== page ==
Scientists around the world are racing to develop a vaccine to protect against COVID-19 infection, and epidemiologists are trying to predict how the coronavirus pandemic will unfold until such a vaccine is available. Yet, both efforts are surrounded by unresolved uncertainty whether the immune system can mount a substantial and lasting response to SARS-CoV-2 and whether exposure to circulating common cold coronaviruses provides any kind of protective immunity.
A collaboration between the labs of Alessandro Sette, Dr. Biol. Sci. and Shane Crotty, Ph.D., at La Jolla Institute for Immunology is starting to fill in the massive knowledge gap with good news for vaccine developers and is providing the first cellular immunology data to help guide social distancing recommendations.
Published in an online edition of Cell, the study documents a robust antiviral immune response to SARS-CoV-2 in a group of 20 adults who had recovered from COVID-19. The findings show that the body’s immune system is able to recognize SARS-CoV-2 in many ways, dispelling fears that the virus may elude ongoing efforts to create an effective vaccine.
“If we had seen only marginal immune responses, we would have been concerned,” says Sette, a professor in the Center for Infectious Disease and Vaccine Research, and adds, “but what we see is a very robust T cell response against the spike protein, which is the target of most ongoing COVID-19 efforts, as well as other viral proteins. These findings are really good news for vaccine development.”
“All efforts to predict the best vaccine candidates and fine-tune pandemic control measures hinge on understanding the immune response to the virus,” says Crotty, also a professor in the Center for Infectious Disease and Vaccine Research. “People were really worried that COVID-19 doesn’t induce immunity, and reports about people getting re-infected reinforced these concerns, but knowing now that the average person makes a solid immune response should largely put those concerns to rest.”
In an earlier study, Sette and his team had used bioinformatics tools to predict which fragments of SARS-CoV-2 are capable of activating human T cells. The scientists then, in this newest research, tested whether T cells isolated from adults who had recovered from COVID-19 without major problems, recognized the predicted protein fragments, or so-called peptides, from the virus itself.
The scientists pooled the peptides into two big groups: The first so-called mega-pool included peptides covering all proteins in the viral genome apart from SARS-CoV-2’s “spike” protein. The second mega-pool specifically focused on the spike protein that dots the surface of the virus, since almost all of the vaccines under development right now target this coronavirus spike protein.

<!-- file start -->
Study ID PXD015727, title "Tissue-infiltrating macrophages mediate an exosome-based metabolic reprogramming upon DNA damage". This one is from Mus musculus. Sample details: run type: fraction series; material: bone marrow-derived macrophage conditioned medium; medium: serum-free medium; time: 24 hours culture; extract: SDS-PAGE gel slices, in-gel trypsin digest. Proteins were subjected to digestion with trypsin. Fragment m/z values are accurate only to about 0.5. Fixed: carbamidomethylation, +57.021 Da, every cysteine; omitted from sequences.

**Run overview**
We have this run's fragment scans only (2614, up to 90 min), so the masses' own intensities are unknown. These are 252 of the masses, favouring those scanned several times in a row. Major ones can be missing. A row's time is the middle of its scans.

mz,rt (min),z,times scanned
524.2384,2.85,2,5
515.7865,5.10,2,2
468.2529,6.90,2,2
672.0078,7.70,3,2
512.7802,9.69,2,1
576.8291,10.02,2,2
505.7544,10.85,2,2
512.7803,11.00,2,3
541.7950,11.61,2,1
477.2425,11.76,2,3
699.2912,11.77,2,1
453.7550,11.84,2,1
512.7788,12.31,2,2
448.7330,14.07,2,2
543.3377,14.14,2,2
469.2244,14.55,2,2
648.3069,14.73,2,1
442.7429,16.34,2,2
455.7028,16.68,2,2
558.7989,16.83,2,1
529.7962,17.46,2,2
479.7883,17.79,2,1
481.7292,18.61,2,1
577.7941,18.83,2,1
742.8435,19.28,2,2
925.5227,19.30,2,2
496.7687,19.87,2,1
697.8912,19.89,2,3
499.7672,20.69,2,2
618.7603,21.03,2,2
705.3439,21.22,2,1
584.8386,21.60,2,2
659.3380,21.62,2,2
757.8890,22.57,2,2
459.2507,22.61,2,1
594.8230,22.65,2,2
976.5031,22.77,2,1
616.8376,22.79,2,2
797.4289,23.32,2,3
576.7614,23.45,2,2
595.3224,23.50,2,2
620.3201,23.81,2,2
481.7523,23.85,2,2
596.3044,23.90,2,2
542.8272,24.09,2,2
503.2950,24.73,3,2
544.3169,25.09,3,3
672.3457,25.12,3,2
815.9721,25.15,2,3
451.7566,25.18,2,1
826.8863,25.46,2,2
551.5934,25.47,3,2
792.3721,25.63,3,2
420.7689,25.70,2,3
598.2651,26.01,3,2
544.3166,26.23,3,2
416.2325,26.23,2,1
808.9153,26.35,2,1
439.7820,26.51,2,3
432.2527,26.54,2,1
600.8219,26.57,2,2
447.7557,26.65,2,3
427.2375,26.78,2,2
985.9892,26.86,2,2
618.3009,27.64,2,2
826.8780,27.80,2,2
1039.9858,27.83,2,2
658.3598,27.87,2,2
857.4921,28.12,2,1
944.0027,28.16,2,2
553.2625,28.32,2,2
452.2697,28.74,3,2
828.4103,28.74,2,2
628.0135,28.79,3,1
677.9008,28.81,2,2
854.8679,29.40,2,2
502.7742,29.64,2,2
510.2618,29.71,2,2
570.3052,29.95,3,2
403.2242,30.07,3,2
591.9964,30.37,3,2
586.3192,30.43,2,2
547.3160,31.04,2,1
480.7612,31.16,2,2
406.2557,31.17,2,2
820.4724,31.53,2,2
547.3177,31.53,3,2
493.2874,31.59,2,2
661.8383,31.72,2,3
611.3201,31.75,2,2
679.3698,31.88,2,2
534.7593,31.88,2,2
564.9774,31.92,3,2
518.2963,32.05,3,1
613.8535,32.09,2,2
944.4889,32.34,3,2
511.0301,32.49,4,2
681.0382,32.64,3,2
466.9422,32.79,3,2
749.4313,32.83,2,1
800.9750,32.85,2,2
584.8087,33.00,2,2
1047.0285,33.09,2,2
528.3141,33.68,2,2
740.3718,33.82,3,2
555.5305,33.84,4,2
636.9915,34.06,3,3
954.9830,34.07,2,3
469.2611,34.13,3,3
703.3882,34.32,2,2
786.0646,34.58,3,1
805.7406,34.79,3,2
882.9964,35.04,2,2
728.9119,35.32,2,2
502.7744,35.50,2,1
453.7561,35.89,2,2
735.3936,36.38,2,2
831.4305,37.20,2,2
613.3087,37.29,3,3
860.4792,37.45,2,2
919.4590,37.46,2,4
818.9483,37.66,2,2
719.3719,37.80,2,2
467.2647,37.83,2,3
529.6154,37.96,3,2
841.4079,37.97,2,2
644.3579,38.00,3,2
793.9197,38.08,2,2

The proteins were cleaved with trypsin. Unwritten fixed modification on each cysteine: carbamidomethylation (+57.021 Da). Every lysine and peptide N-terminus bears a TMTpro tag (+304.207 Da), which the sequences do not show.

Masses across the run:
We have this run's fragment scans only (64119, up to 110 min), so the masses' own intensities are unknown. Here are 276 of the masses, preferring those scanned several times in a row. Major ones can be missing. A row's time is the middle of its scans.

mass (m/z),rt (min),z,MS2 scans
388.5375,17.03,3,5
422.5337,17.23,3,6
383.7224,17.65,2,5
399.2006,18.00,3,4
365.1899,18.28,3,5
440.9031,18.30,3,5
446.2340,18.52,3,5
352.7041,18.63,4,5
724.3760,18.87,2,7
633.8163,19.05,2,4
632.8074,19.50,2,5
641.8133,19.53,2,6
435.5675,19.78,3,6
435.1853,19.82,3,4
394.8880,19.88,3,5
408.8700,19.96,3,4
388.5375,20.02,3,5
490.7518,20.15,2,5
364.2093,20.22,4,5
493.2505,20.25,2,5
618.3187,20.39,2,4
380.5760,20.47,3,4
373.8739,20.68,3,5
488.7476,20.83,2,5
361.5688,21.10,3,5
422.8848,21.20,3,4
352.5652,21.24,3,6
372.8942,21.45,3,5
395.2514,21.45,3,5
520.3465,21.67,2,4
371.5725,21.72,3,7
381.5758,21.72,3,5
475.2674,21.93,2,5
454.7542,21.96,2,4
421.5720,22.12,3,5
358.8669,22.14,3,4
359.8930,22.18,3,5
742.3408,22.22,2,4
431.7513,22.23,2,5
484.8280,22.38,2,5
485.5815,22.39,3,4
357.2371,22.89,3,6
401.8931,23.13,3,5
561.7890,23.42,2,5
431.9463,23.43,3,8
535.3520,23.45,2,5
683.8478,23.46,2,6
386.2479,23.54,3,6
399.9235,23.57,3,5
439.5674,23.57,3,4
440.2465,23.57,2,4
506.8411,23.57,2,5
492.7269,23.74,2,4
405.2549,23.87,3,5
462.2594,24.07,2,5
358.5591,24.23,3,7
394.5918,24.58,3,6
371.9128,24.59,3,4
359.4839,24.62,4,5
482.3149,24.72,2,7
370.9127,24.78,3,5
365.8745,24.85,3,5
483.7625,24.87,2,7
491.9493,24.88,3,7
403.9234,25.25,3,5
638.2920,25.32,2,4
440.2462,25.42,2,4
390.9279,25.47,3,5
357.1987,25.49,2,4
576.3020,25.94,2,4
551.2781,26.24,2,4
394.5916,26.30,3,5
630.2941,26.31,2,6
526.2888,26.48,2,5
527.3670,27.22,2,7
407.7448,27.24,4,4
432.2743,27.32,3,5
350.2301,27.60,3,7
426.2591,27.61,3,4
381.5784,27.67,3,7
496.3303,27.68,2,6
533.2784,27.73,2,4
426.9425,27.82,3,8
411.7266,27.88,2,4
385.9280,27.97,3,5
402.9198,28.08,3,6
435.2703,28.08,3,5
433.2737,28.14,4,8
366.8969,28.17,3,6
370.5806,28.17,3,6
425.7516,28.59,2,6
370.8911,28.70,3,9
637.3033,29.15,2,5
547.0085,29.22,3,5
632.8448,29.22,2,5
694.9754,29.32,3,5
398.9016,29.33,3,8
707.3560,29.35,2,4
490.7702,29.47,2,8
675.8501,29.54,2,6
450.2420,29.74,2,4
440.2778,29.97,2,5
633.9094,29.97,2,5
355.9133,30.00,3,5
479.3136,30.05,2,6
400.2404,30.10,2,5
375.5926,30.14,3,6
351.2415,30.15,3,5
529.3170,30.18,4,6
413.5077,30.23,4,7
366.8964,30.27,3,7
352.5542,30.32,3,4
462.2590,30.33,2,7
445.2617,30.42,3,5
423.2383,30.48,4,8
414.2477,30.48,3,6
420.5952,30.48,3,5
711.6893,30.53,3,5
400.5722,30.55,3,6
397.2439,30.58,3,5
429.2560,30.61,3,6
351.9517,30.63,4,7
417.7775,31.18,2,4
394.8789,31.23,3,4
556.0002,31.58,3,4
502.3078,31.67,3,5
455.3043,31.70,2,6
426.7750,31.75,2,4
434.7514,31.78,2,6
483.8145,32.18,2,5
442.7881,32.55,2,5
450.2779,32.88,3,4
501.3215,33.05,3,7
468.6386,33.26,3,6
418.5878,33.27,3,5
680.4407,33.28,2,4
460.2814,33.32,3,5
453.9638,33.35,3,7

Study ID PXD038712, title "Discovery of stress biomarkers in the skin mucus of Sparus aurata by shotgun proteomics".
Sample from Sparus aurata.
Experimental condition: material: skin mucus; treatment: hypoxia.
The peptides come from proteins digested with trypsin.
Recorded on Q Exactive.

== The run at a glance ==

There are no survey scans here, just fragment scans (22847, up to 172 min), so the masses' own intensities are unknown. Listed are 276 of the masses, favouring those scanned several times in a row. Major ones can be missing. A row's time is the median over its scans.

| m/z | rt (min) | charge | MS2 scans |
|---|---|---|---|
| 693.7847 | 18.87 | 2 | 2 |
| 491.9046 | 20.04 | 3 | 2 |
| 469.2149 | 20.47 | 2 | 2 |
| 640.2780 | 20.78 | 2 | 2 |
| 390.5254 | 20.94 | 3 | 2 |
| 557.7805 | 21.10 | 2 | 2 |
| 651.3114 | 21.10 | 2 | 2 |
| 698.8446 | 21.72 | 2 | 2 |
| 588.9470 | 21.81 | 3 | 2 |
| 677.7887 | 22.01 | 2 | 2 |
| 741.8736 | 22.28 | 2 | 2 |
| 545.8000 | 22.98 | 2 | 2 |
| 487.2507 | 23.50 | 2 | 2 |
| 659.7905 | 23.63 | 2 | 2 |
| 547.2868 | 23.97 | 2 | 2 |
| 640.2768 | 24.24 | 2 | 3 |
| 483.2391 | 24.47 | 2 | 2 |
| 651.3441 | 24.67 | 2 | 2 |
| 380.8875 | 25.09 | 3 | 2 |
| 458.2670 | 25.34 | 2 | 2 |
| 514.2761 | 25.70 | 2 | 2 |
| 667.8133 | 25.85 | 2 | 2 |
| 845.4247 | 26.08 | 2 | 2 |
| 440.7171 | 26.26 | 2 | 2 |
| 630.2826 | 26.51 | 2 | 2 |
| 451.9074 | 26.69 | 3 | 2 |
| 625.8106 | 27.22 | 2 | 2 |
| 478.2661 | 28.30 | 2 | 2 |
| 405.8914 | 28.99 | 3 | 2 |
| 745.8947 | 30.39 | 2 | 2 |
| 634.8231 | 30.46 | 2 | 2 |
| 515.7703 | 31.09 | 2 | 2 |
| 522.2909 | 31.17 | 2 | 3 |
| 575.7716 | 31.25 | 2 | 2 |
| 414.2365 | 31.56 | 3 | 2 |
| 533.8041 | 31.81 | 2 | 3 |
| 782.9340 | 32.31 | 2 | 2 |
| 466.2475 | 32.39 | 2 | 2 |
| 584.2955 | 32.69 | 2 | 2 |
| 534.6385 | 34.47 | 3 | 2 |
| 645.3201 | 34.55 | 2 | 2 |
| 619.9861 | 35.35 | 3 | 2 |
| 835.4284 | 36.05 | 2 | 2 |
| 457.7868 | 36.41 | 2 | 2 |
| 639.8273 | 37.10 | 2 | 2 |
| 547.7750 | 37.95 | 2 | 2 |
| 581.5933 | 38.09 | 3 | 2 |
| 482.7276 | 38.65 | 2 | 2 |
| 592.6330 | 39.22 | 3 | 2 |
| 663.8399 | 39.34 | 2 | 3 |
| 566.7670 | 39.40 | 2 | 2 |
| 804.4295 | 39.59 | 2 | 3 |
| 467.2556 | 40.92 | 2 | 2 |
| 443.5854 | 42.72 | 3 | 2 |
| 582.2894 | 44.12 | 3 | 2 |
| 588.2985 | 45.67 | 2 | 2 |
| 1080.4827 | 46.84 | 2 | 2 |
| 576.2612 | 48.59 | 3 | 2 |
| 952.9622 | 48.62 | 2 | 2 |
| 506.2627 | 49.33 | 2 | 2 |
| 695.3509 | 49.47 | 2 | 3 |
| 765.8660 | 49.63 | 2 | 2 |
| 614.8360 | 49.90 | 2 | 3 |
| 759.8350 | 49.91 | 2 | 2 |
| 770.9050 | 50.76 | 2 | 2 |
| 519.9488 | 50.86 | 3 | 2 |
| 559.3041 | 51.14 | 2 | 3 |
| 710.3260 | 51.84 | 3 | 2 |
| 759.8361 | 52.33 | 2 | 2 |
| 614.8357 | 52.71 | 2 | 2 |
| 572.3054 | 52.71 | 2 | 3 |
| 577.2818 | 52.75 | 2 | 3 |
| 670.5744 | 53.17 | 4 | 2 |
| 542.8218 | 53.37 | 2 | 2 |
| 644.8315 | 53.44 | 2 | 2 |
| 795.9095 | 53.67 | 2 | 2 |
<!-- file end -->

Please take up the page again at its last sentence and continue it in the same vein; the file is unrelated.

“We specifically chose to study people who had a normal disease course and didn’t require hospitalization to provide a solid benchmark for what a normal immune response looks like, since the virus can do some very unusual things in some people,” says Sette.
The researchers found that all COVID-19 patients had a solid CD4, or “helper,” T cell response, which helps antibody production. Almost all patients had produced virus-specific CD8, or “killer,” T cells, which eliminate virus-infected cells. “Our data show that the virus induces what you would expect from a typical, successful antiviral response,” says Crotty.
And, although these results don’t preclude that the immune response to SARS-CoV-2 may be detrimental, they provide an important baseline against which individuals’ immune responses can be compared; or, as Sette likes to put it, “if you can get a picture of something, you can discuss whether you like it or not but if there’s no picture there’s nothing to discuss.”
“We have a solid starting foundation to now ask whether there’s a difference in the type of immune response in people who have severe outcomes and require hospitalization versus people who can recover at home or are even asymptomatic,” adds Sette. “But not only that, we now have an important tool to determine whether the immune response in people who have received an experimental vaccine resembles what you would expect to see in a protective immune response to COVID-19, as opposed to an insufficient or detrimental response.”
The teams also looked at the T cell response in blood samples that had been collected between 2015 and 2018, before SARS-CoV-2 started circulating. Many of these individuals had significant T cell reactivity against SARS-CoV-2, although they had never been exposed to SARS-CoV-2. But everybody has almost certainly seen at least three of the four common cold coronaviruses, which could explain the observed crossreactivity.
It is still unclear, though, whether the observed crossreactivity provides at least some level of preexisting immunity to SARS-CoV-2 and therefore could explain why some people or geographical locations are hit harder by COVID-19.
“Given the severity of the ongoing COVID-19 pandemic, any degree of cross-reactive coronavirus immunity could have a very substantial impact on the overall course of the pandemic and is a key detail to consider for epidemiologists as they try to scope out how severely COVID-19 will affect communities in the coming months,” says Crotty.
The work was funded by the NIH NIAID, the Bill and Melinda Gates Foundation, the Johnathan and Mary Tu Foundation, and internal LJI institutional funds.